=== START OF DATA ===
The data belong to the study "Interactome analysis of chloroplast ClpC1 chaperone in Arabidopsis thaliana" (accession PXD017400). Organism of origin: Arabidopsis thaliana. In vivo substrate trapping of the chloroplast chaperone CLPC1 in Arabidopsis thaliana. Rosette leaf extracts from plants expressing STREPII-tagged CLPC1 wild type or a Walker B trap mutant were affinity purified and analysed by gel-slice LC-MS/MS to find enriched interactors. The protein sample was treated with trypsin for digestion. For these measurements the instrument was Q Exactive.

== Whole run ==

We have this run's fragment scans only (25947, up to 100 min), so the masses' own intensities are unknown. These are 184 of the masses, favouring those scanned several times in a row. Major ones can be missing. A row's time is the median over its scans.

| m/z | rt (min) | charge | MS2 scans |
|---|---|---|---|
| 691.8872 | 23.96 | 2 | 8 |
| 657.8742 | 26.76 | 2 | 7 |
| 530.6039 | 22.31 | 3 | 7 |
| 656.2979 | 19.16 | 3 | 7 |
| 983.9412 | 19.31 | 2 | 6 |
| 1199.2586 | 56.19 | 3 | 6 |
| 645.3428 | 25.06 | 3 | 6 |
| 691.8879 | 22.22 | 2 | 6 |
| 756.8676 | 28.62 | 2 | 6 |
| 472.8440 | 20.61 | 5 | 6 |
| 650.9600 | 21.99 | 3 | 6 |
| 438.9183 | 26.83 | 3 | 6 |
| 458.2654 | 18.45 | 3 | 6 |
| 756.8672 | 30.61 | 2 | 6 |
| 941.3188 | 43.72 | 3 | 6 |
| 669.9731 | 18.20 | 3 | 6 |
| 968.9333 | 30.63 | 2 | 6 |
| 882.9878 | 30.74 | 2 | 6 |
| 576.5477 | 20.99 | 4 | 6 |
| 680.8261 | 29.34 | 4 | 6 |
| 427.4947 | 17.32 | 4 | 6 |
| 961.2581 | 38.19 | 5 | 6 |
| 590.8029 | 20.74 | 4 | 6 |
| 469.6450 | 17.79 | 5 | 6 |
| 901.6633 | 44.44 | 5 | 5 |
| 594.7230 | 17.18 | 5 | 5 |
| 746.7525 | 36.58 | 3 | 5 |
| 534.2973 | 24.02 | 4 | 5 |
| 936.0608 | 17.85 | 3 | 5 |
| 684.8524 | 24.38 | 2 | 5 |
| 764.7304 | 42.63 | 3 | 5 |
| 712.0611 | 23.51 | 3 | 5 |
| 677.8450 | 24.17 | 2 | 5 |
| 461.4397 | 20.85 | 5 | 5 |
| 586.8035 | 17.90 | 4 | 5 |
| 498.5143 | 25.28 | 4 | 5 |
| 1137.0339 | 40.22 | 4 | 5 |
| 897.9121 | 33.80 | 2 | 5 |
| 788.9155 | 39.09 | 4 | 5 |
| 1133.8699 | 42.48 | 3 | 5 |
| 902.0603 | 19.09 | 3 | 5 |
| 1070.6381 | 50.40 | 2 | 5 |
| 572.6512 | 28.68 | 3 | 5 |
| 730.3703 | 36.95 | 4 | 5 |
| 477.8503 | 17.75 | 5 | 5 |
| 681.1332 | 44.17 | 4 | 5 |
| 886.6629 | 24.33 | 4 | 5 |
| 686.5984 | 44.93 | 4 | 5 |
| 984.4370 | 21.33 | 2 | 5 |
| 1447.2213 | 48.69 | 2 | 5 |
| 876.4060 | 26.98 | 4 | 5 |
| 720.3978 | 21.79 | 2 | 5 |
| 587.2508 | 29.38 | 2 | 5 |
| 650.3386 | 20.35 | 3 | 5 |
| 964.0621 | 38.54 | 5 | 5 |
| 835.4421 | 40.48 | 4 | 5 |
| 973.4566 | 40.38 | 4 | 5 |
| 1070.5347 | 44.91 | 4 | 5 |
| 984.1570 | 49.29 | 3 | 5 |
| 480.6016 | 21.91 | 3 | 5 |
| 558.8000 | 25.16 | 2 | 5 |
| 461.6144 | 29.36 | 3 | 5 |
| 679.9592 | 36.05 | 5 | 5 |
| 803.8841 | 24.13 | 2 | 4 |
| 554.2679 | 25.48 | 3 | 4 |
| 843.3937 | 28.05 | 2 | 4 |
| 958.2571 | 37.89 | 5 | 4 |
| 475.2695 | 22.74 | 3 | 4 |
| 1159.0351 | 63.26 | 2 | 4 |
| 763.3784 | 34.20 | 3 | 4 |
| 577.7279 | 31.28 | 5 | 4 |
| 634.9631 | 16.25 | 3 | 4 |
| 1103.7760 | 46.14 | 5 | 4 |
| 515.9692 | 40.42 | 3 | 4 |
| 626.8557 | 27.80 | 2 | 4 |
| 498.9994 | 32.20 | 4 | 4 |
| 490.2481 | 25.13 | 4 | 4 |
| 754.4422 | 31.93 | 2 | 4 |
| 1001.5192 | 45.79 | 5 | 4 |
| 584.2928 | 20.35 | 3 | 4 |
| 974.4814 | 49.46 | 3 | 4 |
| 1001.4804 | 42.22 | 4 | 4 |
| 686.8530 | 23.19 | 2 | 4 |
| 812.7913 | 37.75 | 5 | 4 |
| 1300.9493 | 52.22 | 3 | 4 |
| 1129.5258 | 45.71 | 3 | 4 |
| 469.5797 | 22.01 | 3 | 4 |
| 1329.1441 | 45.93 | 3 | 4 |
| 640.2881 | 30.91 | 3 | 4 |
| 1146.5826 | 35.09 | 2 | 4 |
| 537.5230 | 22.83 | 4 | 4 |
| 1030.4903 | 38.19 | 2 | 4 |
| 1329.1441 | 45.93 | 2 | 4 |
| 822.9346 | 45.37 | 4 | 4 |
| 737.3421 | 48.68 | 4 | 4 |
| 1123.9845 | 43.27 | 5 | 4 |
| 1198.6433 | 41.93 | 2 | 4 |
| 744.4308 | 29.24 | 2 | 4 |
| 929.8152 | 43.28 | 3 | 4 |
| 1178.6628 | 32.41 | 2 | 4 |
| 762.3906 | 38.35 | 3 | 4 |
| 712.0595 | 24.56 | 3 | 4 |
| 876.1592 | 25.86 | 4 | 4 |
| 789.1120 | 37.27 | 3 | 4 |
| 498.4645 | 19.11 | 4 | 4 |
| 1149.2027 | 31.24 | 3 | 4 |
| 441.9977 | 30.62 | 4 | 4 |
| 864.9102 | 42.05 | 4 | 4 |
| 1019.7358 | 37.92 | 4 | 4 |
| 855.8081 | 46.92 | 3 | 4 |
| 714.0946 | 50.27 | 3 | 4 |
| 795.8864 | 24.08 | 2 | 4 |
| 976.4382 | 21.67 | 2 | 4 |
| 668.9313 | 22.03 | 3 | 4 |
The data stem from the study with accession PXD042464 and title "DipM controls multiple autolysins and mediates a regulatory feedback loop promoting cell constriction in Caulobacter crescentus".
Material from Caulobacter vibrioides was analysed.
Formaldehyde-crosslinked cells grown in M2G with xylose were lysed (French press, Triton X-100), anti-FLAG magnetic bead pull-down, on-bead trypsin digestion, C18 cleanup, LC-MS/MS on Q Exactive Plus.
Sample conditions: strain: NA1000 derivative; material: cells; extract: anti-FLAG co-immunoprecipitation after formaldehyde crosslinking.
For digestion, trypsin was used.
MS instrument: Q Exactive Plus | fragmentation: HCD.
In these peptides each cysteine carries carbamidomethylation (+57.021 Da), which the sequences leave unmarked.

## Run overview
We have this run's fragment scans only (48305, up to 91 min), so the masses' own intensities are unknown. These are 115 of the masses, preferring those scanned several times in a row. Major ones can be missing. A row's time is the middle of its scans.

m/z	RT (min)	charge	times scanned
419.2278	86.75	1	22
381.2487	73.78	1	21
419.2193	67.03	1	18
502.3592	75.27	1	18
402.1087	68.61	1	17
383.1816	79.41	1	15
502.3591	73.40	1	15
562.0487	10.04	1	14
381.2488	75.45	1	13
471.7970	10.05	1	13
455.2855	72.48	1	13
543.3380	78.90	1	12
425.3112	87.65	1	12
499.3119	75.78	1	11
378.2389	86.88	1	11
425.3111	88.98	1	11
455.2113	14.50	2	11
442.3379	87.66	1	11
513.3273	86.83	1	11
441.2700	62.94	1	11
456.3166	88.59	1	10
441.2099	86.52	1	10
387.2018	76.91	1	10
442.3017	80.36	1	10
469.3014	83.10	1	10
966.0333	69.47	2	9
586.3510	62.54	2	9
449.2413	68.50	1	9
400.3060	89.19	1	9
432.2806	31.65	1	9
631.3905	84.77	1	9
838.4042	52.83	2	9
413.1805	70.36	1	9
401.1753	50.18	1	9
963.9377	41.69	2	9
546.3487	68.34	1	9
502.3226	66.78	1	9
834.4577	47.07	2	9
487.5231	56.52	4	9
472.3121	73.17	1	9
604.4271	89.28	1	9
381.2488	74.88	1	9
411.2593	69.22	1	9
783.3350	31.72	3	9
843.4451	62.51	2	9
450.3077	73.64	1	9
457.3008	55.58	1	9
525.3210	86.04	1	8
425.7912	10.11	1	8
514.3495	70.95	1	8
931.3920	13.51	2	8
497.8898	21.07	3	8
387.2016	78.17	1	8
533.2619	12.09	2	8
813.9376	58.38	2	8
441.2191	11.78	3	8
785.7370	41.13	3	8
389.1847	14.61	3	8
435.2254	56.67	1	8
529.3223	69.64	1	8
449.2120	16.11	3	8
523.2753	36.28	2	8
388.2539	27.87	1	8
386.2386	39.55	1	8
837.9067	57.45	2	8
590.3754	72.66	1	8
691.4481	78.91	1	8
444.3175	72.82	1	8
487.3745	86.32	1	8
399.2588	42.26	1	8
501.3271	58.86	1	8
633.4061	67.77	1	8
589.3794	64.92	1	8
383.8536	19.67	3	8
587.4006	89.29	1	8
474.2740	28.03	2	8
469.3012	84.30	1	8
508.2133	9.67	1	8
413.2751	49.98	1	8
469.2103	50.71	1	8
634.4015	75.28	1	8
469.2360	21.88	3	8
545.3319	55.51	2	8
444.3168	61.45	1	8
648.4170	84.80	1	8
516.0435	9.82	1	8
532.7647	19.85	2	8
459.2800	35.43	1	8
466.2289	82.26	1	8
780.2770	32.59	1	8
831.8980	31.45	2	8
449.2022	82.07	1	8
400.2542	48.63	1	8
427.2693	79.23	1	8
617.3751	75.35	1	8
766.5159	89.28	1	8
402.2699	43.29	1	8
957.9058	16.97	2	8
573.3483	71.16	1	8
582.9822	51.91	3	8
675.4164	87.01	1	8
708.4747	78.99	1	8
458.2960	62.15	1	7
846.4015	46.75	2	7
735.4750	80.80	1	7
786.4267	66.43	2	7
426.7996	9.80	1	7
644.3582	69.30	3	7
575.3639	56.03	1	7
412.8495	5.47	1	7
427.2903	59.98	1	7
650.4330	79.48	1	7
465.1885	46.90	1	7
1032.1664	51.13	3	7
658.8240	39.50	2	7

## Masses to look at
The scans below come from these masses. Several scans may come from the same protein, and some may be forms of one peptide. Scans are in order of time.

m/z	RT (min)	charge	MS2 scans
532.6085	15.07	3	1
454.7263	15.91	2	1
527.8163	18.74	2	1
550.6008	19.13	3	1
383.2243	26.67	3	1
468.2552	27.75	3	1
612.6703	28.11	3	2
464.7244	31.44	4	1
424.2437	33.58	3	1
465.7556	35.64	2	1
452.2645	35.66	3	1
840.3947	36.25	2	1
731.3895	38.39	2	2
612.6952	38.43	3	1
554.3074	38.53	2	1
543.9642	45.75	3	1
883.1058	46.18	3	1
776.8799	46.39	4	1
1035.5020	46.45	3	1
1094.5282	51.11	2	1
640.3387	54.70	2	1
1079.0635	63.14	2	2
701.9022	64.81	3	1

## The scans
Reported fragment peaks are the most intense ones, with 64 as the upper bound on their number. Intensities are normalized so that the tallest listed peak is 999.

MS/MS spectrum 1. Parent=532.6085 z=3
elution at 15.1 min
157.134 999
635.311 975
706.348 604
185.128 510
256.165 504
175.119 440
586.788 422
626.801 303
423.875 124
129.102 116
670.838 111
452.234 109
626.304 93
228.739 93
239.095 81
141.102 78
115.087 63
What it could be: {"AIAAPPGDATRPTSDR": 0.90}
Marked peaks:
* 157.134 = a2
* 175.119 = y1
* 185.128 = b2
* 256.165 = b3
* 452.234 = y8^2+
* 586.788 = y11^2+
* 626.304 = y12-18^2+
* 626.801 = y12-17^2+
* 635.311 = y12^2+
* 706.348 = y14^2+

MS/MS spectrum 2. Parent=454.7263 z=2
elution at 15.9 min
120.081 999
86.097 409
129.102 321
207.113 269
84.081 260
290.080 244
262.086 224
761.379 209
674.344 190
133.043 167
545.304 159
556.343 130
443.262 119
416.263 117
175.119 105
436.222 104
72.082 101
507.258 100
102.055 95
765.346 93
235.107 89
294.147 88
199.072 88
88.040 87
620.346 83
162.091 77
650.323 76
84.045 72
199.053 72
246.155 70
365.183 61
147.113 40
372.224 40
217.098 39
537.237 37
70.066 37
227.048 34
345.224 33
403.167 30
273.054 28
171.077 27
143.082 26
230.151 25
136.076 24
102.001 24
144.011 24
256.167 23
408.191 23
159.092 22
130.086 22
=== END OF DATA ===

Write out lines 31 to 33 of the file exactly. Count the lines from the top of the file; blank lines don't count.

| 594.7230 | 17.18 | 5 | 5 |
| 746.7525 | 36.58 | 3 | 5 |
| 534.2973 | 24.02 | 4 | 5 |